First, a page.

1887

Abstract

Resistance rates to azoles and echinocandins of spp. increased over the last decade.

Widespread use of antifungals could lead to development and dissemination of resistant spp.

To identify risk factors for isolation of spp. non-susceptible to either fluconazole or echinocandins.

All patients hospitalized in the Intensive Care Unit (ICU) of the University General Hospital of Patras, Greece with spp. isolated from clinical specimens during a ten-year period (2010–19) were included. isolates were identified using Vitek-2 YST card. Consumption of antifungals was calculated.

During the study period, 253 isolates were included. . non- predominated (64.4 %) with being the most commonly isolated (42.3 %) followed by (nomenclatural change to ; 8.7 %) and (11.9 %). Among all isolates, 45.8 and 28.5 % were non-susceptible and resistant to fluconazole, respectively. Concerning echinocandins, 8.7 % of isolates were non-susceptible to at least one echinocandin (anidulafungin or micafungin) and 3.1 % resistant. Multivariate analysis revealed that hospitalization during 2015–19, as compared to 2010–14, isolate being non- or non-susceptible to at least one echinocandin was associated with isolation of fluconazole non-susceptible isolate. Administration of echinocandin, isolate being or , or spp. non-susceptible to fluconazole were independently associated with isolation of spp. non-susceptible to at least one echinocandin. Fluconazole’s administration decreased during the study period, whereas liposomal-amphotericin B’s and echinoncandins’ administration remained stable.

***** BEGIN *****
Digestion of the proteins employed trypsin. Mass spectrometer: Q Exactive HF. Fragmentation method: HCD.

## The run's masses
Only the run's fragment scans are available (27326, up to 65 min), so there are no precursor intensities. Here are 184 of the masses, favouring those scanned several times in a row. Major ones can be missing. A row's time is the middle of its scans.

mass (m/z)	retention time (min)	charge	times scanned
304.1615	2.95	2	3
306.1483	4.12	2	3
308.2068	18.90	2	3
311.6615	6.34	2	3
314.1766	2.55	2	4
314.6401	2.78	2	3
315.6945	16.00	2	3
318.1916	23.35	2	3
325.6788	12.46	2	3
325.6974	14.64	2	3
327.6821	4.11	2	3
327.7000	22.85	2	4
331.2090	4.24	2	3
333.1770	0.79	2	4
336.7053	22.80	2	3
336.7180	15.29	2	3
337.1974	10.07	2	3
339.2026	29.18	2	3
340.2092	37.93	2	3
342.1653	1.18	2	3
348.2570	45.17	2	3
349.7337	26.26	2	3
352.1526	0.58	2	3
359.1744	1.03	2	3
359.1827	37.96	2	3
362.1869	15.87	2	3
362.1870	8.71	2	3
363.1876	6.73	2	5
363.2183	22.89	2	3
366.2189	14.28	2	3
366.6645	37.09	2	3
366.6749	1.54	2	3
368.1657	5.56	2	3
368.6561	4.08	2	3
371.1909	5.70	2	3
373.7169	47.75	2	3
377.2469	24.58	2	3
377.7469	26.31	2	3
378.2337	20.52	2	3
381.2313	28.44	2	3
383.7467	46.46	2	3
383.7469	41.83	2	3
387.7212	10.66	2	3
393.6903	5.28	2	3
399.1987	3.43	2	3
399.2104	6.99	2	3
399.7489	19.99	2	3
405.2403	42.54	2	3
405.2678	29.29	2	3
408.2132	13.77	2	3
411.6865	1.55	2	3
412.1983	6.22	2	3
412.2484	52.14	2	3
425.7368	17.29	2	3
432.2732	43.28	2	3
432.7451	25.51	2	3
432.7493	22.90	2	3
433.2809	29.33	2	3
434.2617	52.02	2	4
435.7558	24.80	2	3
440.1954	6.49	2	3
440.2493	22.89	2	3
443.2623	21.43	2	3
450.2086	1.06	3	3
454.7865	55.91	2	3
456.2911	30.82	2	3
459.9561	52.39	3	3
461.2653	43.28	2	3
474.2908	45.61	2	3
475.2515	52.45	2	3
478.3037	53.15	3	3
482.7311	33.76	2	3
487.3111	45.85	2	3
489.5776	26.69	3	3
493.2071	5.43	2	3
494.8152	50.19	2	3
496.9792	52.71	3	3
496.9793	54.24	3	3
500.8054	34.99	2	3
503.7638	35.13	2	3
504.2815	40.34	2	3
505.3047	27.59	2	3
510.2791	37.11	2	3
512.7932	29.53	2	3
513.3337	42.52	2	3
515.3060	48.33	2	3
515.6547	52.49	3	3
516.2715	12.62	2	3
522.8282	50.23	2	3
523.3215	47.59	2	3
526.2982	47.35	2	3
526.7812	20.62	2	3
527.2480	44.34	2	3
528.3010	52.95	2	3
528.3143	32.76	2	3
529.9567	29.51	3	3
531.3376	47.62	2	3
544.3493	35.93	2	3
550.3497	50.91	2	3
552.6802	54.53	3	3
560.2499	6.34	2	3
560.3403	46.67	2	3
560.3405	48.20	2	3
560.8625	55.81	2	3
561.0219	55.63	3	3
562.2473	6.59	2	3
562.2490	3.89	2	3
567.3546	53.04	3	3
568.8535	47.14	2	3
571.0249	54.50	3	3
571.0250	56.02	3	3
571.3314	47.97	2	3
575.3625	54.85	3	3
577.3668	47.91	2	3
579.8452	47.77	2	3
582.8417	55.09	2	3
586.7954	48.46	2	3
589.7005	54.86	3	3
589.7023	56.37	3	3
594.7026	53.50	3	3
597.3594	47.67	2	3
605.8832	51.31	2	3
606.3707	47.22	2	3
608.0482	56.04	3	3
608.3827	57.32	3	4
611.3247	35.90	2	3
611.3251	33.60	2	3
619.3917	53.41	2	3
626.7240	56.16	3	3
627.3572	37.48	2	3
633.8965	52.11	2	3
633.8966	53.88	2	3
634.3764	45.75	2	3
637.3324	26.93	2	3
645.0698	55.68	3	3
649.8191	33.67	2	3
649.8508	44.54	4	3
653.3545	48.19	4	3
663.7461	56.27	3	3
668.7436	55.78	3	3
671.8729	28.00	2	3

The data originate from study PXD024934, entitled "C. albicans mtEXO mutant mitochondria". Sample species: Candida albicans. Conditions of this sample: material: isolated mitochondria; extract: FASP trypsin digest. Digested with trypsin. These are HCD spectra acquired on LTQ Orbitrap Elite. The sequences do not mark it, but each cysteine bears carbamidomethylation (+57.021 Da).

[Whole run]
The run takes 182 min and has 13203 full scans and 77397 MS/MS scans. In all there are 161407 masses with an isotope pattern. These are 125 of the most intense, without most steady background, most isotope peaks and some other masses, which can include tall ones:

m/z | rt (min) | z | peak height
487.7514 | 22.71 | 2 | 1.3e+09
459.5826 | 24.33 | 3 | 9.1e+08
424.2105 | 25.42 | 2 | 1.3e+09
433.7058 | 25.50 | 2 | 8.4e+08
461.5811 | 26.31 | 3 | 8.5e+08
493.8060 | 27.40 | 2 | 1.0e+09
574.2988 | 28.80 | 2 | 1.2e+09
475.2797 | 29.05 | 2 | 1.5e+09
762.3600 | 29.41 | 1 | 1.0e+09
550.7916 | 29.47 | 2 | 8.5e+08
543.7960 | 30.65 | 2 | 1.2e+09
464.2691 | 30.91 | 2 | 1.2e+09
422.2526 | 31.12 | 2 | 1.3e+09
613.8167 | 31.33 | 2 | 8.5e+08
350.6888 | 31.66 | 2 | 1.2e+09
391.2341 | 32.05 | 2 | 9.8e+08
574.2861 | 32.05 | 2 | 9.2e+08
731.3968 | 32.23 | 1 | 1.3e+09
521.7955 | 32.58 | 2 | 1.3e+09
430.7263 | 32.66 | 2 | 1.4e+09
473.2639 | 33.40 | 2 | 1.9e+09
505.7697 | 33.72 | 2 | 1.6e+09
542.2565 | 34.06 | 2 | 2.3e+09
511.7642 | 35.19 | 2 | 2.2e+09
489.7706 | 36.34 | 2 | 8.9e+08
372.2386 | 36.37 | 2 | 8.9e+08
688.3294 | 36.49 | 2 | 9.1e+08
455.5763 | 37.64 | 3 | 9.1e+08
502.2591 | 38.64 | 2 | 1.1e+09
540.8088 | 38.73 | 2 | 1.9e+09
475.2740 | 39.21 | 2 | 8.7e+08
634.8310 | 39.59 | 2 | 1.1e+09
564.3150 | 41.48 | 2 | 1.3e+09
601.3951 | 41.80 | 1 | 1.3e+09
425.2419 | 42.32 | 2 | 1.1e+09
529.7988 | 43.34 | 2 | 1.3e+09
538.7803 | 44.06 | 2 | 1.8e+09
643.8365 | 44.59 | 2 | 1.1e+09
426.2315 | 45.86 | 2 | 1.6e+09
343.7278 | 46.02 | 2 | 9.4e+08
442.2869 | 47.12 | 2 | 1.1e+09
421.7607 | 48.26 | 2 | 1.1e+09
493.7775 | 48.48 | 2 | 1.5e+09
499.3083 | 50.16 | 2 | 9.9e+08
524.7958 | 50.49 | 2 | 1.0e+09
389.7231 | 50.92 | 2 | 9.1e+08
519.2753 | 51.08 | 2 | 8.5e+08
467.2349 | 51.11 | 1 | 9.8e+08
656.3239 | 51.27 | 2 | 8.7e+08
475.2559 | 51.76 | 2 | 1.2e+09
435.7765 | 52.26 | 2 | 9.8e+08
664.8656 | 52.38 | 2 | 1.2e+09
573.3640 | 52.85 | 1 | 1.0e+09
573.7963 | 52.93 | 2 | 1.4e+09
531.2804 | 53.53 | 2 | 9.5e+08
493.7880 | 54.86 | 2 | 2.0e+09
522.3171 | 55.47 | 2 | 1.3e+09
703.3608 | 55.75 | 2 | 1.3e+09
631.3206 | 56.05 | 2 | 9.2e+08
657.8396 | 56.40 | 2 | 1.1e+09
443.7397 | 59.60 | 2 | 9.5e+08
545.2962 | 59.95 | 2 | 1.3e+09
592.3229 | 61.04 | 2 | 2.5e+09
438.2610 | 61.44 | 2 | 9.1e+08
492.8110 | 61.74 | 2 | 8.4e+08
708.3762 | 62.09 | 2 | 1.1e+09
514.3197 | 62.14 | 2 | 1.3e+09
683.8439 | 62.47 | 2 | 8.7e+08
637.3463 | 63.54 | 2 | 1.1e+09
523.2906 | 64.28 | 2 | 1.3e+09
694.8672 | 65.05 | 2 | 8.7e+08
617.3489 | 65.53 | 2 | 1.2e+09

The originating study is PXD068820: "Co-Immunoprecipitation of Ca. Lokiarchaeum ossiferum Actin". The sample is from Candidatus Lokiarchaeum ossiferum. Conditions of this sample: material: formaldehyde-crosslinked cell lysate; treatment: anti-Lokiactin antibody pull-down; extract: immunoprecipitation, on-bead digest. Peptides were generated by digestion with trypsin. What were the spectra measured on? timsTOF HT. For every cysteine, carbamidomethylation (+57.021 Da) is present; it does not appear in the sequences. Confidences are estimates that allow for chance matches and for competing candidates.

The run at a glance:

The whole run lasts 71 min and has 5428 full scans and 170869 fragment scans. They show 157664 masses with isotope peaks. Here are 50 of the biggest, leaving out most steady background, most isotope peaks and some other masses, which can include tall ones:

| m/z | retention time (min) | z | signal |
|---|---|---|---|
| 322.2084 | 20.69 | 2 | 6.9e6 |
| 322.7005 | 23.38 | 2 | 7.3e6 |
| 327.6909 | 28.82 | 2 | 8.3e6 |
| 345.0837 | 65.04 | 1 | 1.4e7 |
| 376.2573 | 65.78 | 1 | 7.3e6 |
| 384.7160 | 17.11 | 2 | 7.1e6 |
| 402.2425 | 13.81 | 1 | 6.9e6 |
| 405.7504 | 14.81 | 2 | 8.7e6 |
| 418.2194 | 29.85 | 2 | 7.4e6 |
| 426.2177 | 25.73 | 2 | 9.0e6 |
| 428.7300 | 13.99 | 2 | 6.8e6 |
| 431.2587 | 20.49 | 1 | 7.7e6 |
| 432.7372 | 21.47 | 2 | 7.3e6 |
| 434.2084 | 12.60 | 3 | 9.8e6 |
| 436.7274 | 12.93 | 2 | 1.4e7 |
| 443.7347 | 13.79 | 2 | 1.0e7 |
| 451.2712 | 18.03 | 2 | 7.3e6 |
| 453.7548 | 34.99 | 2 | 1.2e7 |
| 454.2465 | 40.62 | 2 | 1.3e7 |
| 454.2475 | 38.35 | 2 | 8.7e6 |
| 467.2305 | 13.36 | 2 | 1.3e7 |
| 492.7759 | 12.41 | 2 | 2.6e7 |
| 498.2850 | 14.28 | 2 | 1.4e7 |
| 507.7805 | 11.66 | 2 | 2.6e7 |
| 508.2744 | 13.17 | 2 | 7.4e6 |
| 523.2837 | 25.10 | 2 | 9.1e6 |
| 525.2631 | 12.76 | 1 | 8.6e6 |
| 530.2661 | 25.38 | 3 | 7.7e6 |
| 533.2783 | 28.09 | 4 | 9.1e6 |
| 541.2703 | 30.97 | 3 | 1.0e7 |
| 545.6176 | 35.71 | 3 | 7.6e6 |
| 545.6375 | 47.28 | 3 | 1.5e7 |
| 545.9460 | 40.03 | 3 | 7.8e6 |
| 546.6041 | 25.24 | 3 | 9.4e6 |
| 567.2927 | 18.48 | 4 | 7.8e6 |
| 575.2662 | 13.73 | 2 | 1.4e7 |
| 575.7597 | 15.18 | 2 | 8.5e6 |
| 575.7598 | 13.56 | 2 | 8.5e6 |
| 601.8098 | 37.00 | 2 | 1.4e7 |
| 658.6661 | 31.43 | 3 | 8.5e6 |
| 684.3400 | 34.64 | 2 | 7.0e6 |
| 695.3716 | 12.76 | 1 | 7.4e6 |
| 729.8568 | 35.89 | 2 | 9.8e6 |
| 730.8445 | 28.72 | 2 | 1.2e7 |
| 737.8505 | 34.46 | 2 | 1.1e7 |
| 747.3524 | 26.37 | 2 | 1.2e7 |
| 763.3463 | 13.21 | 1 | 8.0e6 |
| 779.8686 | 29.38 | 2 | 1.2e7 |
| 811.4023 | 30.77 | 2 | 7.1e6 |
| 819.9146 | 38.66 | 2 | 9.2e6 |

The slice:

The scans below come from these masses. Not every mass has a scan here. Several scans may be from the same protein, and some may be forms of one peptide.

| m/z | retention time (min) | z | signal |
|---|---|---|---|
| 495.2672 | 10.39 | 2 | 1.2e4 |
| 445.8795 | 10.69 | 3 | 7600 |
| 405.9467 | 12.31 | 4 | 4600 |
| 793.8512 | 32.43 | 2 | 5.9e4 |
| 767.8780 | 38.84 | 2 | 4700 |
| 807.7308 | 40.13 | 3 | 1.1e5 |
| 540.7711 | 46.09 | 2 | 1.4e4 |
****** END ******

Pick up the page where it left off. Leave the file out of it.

Fluconazole’s non-susceptibility increased during the study period, despite the decrease of its administration. Although echinocandins’ administration remained stable, non-susceptibility among spp. increased.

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2021-08-25
2024-04-14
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